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Alexander McCall Smith
Alexander McCall Smith is a former professor of medical law and now a popular novelist. Patricia Cleveland-Peck asks him about his interest in philosophy.
When did your interest in philosophy begin?
I began to be interested in philosophy when I was studying law as an undergraduate. I found jurisprudence – the philosophy of law – a very stimulating subject, and that was when I began to read more widely in philosophy.
Did you make a formal study of the subject, or did your interest arise in another way?
My study was formal to an extent, in that my PhD thesis was a joint criminal law/philosophy of action thesis. Thereafter my study of the subject was undertaken at my own pace, and was probably not very systematic as a result.
You were for many years Professor of Medical Law and served on bioethical bodies. Did this involve you in ethical questions?
Yes. I developed a strong interest in bioethics and I was very fortunate in being able to serve on various bodies, both national and international. This meant that I was able to involve myself in matters of applied ethics.
Do people ever seek your advice? Do you ever get caught up with the sort of problems with which Isabel deals?
In the past, when I was Professor of Medical Law at the University of Edinburgh, I found that my advice was sought on a number of issues that had some sort of ethical dimension to them. I acted as chairman of the British Medical Journal Ethics Committee, for example, and that involved giving a fair amount of advice. These days I occasionally get letters in which people discuss their problems with me. I am very careful about offering advice, though, as that brings considerable responsibility with it.
Do you have a favourite philosopher, or one who has influenced you personally?
I have been very impressed with the work of Roger Scruton, in particular with his work in the area of aesthetics and the philosophy of music. I have also very much enjoyed reading the American philosopher, John Kekes, who writes very clear works on matters of general philosophical interest.
Scotland has contributed some fine figures to the philosophical pantheon, including ‘the good David’. Do they interest you particularly?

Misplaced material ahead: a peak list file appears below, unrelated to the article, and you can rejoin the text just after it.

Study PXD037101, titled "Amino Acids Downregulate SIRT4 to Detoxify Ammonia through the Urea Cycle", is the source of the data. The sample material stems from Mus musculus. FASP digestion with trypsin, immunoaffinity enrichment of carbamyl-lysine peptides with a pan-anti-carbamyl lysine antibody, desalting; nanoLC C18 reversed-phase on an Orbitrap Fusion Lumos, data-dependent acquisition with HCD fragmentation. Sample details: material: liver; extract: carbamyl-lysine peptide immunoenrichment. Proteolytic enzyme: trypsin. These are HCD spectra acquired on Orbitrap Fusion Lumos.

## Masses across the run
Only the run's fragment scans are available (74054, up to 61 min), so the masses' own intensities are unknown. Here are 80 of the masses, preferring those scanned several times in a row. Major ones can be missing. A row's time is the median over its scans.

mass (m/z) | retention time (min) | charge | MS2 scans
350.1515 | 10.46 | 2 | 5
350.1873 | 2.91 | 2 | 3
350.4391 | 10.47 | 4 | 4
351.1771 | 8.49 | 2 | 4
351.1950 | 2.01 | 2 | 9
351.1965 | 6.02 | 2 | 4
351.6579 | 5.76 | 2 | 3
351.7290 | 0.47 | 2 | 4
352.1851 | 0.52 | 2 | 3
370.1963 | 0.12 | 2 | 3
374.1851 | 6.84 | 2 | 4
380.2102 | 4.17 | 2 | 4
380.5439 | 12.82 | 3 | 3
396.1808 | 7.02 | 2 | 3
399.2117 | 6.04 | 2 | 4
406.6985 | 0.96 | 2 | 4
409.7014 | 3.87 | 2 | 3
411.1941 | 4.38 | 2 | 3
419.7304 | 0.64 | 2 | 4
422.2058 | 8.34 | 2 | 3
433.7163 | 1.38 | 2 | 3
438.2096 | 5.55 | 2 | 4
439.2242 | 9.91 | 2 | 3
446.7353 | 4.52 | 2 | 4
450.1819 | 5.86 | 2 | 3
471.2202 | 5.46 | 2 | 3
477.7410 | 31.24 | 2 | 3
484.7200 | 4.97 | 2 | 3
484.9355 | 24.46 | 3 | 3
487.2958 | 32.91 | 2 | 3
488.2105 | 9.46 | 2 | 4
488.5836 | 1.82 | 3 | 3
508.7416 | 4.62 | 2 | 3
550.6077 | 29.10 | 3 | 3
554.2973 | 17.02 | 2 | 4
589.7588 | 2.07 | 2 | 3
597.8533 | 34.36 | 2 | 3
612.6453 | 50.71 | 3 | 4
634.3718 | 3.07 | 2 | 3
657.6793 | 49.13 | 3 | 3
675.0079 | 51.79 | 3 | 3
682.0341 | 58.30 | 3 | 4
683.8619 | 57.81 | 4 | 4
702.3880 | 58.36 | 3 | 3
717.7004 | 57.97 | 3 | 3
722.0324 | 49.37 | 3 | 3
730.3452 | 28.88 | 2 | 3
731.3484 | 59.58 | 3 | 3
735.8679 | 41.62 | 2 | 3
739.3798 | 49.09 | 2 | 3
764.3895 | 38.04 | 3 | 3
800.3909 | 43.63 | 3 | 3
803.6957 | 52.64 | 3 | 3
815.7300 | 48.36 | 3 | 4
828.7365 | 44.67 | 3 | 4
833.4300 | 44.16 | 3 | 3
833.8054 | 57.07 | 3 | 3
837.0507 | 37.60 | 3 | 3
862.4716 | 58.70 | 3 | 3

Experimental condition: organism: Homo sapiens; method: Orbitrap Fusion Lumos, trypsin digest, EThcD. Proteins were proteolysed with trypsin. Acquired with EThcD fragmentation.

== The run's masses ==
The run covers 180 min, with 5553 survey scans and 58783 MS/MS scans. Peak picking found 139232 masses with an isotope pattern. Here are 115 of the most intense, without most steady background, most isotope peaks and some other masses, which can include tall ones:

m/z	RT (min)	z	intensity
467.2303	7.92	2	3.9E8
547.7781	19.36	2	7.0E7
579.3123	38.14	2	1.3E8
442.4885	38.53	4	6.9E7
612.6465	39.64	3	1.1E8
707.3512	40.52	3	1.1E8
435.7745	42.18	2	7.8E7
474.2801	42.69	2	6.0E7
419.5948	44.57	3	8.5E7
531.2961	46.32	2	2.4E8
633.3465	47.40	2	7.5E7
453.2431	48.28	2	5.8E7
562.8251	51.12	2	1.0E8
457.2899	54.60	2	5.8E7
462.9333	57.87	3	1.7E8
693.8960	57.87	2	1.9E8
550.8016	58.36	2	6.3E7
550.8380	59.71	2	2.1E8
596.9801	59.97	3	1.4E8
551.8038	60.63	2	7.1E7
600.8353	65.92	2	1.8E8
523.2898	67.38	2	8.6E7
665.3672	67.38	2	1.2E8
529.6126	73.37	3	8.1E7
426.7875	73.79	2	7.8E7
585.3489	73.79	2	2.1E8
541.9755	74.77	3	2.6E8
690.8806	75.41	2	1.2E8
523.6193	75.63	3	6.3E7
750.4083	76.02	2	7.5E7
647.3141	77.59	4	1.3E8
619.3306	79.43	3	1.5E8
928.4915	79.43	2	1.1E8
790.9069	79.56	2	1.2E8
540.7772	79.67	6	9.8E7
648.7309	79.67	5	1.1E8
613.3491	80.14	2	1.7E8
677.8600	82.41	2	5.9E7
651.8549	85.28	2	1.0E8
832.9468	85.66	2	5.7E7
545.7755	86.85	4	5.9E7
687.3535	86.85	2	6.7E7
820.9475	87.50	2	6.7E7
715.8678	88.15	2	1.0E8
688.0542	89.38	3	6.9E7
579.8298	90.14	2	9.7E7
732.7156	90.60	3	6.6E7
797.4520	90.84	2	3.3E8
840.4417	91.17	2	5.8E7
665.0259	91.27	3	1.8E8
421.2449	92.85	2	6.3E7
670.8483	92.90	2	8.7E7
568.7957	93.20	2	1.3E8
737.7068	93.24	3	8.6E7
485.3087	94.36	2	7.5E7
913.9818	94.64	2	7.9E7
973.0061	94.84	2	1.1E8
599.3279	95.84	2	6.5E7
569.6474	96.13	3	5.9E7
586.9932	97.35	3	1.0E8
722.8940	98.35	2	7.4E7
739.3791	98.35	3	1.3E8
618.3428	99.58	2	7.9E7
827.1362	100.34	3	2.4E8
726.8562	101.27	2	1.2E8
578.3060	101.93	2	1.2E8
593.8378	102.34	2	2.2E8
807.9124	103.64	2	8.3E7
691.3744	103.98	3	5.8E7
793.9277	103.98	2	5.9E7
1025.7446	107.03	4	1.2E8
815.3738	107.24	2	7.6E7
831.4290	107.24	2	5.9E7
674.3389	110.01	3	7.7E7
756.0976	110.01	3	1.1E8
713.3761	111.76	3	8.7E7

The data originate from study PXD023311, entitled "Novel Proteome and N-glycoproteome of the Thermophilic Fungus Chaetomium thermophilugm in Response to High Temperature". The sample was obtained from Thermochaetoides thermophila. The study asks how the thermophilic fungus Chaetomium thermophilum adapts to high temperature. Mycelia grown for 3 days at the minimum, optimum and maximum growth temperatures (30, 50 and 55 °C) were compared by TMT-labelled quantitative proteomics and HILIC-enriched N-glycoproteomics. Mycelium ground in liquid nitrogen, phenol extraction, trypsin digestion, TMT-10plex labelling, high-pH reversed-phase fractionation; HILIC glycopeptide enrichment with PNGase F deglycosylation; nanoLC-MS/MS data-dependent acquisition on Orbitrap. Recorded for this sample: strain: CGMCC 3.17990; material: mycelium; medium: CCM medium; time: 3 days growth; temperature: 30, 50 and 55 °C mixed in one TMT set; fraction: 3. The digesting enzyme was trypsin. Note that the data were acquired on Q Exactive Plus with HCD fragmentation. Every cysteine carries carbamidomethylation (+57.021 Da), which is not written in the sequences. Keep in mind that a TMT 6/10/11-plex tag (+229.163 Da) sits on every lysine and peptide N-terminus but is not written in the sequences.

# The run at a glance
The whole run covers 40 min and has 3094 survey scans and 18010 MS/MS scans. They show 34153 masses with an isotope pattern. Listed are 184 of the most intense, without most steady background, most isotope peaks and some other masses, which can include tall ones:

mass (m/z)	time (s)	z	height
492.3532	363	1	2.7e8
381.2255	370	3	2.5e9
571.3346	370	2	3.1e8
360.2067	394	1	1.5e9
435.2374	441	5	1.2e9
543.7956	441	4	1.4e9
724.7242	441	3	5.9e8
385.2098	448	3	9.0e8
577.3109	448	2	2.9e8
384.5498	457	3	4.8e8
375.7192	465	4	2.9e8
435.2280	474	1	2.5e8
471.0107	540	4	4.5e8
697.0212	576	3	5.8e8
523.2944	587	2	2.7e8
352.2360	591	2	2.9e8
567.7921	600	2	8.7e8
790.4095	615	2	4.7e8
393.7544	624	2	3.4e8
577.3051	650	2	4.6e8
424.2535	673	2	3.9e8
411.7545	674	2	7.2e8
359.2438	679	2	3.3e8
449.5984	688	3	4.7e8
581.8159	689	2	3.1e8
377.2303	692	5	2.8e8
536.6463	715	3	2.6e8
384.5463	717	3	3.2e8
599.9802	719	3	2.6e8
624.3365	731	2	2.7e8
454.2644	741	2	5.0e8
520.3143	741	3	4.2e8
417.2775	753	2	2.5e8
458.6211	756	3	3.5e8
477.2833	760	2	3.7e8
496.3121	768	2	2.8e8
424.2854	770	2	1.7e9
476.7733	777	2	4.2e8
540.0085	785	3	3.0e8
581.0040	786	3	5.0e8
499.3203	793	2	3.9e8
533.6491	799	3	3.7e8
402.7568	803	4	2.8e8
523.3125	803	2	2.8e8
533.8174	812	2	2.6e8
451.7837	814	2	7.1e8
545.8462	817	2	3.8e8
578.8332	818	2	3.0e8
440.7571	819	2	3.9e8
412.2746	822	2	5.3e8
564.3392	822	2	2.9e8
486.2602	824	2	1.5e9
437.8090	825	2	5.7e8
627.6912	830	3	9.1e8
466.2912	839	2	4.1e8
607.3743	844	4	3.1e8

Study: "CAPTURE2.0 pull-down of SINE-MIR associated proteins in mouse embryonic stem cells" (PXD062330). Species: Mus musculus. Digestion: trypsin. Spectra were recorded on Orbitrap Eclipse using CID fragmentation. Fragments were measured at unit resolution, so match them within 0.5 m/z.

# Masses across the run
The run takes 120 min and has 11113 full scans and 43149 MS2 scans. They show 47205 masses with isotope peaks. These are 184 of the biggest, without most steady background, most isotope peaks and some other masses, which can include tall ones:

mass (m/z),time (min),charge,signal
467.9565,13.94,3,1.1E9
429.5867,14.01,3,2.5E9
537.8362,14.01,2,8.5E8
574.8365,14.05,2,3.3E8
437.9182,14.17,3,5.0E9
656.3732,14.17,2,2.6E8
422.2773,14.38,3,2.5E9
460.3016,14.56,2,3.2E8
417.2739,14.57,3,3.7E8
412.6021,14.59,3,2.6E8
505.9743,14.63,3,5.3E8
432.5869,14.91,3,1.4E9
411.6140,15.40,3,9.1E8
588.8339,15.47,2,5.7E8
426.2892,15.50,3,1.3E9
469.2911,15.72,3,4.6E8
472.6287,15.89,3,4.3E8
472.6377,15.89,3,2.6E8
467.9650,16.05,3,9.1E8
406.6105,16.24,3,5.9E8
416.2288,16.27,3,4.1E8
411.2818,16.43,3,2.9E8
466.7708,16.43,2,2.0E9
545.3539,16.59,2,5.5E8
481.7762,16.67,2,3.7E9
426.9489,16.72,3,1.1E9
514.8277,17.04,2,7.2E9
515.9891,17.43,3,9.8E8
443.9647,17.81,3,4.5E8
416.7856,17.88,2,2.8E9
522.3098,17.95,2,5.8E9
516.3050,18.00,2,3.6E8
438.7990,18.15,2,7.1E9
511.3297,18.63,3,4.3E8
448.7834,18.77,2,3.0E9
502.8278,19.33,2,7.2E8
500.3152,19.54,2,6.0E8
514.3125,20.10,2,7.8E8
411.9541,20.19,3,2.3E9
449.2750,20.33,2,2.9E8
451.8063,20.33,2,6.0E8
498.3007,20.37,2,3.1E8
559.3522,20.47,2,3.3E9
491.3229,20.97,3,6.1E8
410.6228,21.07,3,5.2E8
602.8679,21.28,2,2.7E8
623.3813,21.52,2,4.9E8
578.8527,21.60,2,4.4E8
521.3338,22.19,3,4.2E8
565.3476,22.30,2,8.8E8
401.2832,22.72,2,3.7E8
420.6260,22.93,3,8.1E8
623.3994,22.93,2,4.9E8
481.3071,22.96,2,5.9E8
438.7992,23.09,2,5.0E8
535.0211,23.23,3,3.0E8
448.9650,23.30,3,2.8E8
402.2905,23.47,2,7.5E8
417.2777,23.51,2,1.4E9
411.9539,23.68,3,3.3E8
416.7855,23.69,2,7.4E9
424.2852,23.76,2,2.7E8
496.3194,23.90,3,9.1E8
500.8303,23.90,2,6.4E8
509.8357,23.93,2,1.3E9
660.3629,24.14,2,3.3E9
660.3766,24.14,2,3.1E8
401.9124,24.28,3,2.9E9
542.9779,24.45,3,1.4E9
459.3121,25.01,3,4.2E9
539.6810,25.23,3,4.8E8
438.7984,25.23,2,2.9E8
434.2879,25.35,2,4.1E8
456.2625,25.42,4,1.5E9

I am interested in Hume, and I plan to look more closely at the work of Adam Smith in the not too distant future. Scottish philosophers interest me because I am interested in the Scottish influences that have had a bearing on their work.
Isabel loves W.H. Auden and often quotes him. Do you find a philosophical content in his work? Do poetry and philosophy overlap?
I think that Auden produced a great deal of work which is of philosophical interest. He was extremely interested in responsibility and choice – something in which I have a strong interest too. If you look at his poem, ‘In Memory of Sigmund Freud’, for example, you will see that there are some extremely interesting issues discussed there. He also makes reference to philosophical issues as asides – for example, in his poem ‘On the Circuit’, we are taken immediately into the realm of theology with the opening line, “Among Pelagian travellers… I sit.”
In Paris there are dozens of café philosophiques, in which for the price of a coffee anyone can join in a discussion. In London there are several pubs which fill the same role – and a group even goes for philosophical walks. Edinburgh used to have a Café Philo at the Institut Français some years ago but it has now closed. Do you think the people of Edinburgh would consider discussing the ‘big questions’ in public an unseemly thing to do?
It is a great pity that Café Philo at the French Institute is no longer. I don’t think that there would be any feeling in Edinburgh that it would be unseemly to discuss politics in a café. It is possible, of course, that there may be some inhibition in Edinburgh, but I think not.